Between Heaven & Earth by Beinfield & Korngold.
Overview of Chinese medicine and five elements theory of diagnosis and treatment of disease; focuses on personality types, case studies (and unfortunately, a plug for their own labeled line of herbal formulas).
Chinese System of Food Cures by Henry C. Lu.
Chinese medical dietary remedies for various chronic and acute illnesses, relating many common foods to the TCM principles of yin, yang, and the 12 organ systems.
Dragon Rises Red Bird Flies
by Leon Hammer, MD
Dr. Hammer,a psychiatrist with training in Oriental Medicine, delineates the various psychological states that relate to imbalances in each of the 12 regular meridians/organ systems of TCM.
The Eleventh Wing by Dr. Khiegh Dhigh.
Dr. Dhigh, one of the founders of the Taoist Sanctuary in Southern California (and actor who played “Oddjob” in Goldfinger), presents an astute mathematical and historical commentary—wing—on the I Ching.
I Ching translated by Martin Palmer, Jay Ramsay
and Zhao Xiaomin.
A new translation drawing upon recent archaeological findings, placing the text in historical context, providing poetic interpretation of each hexagram, as well as a breakdown of the Chinese character radicals in each hexagram name.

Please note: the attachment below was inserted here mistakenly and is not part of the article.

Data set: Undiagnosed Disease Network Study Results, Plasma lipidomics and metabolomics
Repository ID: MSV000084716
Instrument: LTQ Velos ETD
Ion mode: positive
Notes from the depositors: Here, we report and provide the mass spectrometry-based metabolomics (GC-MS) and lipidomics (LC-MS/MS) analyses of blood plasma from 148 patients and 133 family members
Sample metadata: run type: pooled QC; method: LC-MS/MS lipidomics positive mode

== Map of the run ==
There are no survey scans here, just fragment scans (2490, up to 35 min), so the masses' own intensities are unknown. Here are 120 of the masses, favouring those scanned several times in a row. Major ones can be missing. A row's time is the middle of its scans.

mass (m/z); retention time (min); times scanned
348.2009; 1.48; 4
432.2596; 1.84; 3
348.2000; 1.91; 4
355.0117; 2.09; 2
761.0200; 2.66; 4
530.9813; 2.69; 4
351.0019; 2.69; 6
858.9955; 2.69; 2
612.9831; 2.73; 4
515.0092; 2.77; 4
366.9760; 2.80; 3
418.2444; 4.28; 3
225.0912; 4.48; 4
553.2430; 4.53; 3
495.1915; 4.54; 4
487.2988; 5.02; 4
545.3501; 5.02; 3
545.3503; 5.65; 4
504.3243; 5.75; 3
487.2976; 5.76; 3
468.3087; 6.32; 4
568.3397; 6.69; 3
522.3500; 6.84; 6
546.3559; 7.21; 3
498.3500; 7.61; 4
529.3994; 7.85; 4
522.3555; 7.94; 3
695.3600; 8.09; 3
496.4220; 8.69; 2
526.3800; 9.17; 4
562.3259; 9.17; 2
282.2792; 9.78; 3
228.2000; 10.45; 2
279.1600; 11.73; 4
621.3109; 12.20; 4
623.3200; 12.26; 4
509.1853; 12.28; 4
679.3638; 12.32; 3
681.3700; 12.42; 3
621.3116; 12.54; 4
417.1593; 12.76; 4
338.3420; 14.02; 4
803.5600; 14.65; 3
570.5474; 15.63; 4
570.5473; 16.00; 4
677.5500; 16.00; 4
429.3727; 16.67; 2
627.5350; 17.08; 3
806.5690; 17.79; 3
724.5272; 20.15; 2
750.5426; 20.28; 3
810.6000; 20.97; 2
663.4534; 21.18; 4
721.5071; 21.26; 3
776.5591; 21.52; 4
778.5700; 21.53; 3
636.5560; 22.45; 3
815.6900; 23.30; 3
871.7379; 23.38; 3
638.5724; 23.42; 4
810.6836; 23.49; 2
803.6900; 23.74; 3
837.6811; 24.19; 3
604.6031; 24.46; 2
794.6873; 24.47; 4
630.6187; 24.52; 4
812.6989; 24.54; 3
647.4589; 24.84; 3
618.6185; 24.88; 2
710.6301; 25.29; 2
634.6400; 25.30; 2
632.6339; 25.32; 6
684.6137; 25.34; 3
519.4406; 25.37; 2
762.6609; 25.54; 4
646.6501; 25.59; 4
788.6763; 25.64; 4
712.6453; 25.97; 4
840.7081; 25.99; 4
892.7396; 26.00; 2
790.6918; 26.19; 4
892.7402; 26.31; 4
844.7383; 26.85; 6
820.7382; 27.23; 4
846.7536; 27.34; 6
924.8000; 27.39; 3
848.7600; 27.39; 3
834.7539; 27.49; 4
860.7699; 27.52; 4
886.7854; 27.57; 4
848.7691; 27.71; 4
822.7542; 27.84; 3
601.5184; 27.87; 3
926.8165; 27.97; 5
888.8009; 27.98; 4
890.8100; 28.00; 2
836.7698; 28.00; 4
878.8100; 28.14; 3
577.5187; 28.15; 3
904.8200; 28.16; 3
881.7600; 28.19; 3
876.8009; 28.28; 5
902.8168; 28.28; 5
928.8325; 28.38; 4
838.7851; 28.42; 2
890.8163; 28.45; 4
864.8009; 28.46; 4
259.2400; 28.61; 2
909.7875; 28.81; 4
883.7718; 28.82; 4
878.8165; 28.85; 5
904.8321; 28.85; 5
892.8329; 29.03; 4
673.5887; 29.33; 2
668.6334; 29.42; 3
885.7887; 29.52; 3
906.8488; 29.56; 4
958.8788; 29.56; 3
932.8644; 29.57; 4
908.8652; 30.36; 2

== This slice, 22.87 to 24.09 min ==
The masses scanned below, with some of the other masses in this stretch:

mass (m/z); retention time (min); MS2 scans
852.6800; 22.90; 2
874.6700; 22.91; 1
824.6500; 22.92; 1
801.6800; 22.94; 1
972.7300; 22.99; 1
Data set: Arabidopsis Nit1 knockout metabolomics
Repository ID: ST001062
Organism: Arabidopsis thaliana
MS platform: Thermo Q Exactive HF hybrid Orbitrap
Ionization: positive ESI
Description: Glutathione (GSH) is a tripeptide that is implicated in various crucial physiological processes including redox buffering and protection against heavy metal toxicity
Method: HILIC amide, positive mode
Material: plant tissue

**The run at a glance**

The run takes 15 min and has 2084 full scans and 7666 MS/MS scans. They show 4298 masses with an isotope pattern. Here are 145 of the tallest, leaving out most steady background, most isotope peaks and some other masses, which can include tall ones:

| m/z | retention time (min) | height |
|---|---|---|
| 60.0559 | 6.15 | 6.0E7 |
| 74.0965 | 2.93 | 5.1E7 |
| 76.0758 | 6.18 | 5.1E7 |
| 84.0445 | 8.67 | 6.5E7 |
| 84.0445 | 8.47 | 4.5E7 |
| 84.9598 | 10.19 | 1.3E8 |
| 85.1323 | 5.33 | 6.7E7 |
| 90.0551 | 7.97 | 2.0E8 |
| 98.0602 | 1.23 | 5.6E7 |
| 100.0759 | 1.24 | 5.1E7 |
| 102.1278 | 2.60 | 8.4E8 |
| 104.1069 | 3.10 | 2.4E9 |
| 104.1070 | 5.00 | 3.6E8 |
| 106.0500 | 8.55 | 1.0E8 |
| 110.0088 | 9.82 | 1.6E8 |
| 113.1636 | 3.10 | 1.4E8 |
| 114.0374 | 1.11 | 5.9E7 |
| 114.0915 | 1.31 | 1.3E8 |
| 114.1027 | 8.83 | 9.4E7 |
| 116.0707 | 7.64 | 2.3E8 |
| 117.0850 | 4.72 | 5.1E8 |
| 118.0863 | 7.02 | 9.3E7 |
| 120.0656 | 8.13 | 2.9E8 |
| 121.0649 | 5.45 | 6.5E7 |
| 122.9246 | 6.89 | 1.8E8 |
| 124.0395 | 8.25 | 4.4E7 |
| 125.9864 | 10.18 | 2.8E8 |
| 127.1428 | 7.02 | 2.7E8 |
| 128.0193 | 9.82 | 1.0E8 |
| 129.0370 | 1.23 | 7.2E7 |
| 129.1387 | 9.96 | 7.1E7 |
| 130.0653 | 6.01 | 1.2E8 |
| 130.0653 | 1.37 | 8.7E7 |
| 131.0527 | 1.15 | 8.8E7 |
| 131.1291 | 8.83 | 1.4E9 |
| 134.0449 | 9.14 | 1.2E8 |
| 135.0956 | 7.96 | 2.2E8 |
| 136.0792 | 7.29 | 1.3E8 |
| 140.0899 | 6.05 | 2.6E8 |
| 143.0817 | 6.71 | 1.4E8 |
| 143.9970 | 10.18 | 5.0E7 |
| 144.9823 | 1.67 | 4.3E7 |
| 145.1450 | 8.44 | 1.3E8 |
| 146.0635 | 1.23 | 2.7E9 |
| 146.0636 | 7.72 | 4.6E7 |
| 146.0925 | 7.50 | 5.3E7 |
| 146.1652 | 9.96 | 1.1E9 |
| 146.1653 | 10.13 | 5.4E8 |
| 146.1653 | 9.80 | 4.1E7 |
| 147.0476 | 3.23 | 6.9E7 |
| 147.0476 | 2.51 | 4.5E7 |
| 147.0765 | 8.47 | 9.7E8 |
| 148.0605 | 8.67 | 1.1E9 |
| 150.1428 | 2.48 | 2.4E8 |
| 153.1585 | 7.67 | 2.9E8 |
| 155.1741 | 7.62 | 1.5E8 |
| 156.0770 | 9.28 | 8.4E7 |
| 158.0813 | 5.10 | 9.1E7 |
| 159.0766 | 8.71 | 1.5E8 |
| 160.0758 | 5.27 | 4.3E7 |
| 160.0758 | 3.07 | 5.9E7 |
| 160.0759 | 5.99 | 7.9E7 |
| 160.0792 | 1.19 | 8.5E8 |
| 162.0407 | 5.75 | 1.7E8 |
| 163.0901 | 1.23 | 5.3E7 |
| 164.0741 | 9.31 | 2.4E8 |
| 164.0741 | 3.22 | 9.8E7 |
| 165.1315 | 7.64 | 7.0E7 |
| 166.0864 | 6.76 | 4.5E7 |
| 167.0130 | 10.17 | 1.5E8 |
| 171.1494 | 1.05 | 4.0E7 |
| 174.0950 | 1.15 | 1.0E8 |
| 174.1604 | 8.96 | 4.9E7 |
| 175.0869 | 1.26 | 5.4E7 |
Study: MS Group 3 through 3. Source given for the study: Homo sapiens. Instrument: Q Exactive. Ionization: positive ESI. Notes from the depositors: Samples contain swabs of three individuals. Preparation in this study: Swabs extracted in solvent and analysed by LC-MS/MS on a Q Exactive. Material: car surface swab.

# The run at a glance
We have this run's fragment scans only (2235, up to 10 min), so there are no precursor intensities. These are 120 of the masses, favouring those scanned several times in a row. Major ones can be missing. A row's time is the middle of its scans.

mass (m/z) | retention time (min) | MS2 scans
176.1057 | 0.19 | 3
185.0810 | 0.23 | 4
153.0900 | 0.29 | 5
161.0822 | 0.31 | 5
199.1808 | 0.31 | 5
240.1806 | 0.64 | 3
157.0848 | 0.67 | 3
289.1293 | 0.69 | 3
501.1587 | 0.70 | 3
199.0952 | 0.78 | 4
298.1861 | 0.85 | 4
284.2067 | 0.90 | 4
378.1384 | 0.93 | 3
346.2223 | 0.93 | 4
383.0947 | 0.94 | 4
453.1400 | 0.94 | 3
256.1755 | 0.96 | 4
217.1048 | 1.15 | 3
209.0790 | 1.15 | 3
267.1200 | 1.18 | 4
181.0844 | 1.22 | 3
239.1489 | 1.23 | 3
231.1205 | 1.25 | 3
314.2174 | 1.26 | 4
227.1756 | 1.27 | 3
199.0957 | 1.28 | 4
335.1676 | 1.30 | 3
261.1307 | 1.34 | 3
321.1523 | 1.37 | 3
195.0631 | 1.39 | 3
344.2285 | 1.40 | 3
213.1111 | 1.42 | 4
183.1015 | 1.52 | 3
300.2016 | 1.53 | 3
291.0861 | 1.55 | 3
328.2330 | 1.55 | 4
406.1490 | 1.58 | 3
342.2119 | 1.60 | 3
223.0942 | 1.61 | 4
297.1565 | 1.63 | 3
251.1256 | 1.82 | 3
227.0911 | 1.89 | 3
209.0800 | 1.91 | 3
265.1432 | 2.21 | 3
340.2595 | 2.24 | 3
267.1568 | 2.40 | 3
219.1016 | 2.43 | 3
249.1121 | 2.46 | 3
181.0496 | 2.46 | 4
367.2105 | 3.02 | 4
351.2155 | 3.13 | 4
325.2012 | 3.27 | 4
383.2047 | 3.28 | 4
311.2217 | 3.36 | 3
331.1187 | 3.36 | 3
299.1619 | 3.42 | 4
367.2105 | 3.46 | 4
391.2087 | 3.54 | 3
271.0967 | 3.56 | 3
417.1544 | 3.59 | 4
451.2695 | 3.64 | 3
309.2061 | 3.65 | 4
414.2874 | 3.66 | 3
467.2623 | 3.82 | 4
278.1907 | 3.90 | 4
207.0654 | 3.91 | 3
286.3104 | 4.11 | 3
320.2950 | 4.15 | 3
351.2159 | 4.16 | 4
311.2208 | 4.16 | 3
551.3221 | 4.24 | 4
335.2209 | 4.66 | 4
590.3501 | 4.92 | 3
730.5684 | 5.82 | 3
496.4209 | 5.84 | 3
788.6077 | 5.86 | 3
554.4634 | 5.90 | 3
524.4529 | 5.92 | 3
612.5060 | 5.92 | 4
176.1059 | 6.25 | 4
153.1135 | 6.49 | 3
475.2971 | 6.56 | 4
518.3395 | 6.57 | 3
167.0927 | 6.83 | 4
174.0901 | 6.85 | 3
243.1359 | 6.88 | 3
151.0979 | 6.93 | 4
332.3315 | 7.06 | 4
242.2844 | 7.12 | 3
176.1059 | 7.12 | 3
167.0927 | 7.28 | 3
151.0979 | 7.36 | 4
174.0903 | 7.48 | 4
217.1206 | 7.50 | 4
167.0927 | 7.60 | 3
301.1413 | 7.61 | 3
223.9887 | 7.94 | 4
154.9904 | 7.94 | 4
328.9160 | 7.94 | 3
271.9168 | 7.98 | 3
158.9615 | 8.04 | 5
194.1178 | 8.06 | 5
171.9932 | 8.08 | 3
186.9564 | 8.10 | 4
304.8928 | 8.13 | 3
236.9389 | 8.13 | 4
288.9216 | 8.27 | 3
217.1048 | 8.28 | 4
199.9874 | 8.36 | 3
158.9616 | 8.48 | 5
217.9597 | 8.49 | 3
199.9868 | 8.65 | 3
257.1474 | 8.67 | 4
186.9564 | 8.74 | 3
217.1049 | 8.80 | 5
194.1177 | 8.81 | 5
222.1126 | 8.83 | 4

Medicine in China, Paul Unschuld, University of California Press.
Overview of the historical development of Chinese Medicine, from shamanism, to Daoist Medicine, to modern TCM and China’s complimentary medicine: using Western medicine and acupuncture/herbology side by side in hospital settings.
The Portable Dragon, edited by R.G.H.Siu, MIT Press
Dr. Siu has compiled a version of the I Ching with excerpts from various works of World Literature used to illustrate the meaning of each hexagram’s meaning, line by line.
A Source Book in Chinese Philosophy, transl. by Wing Tsit Chan, Princeton University Press
Overview of all branches of Chinese Philosophy; essential to the newcomer to Oriental Philosophy and Chinese Medicine as a background reference. This is the book I most often recommend to people beginning to take an interest in Taoism and Chinese traditions; it was the text chosen by Dr. Alison Black for her course on Oriental Philosophy at the University of Washington, Seattle, 1980.
Tao te Ching, transl. Red Pine
Red Pine is a Pacific Northwest poet and translator of Chinese texts; his version of DDJ includes translation of various Chinese commentaries from Daoist, Confucianist and modern interpreters.
The Yellow Emperor’s Classic of Medicine
by Zhu Ming (trans.).
Beijing University Press.
The key text of Chinese medicine; a new translation, for which Dr. Ming relied upon several English speaking editors as well as other Chinese scholars to render a faithful and readable translation!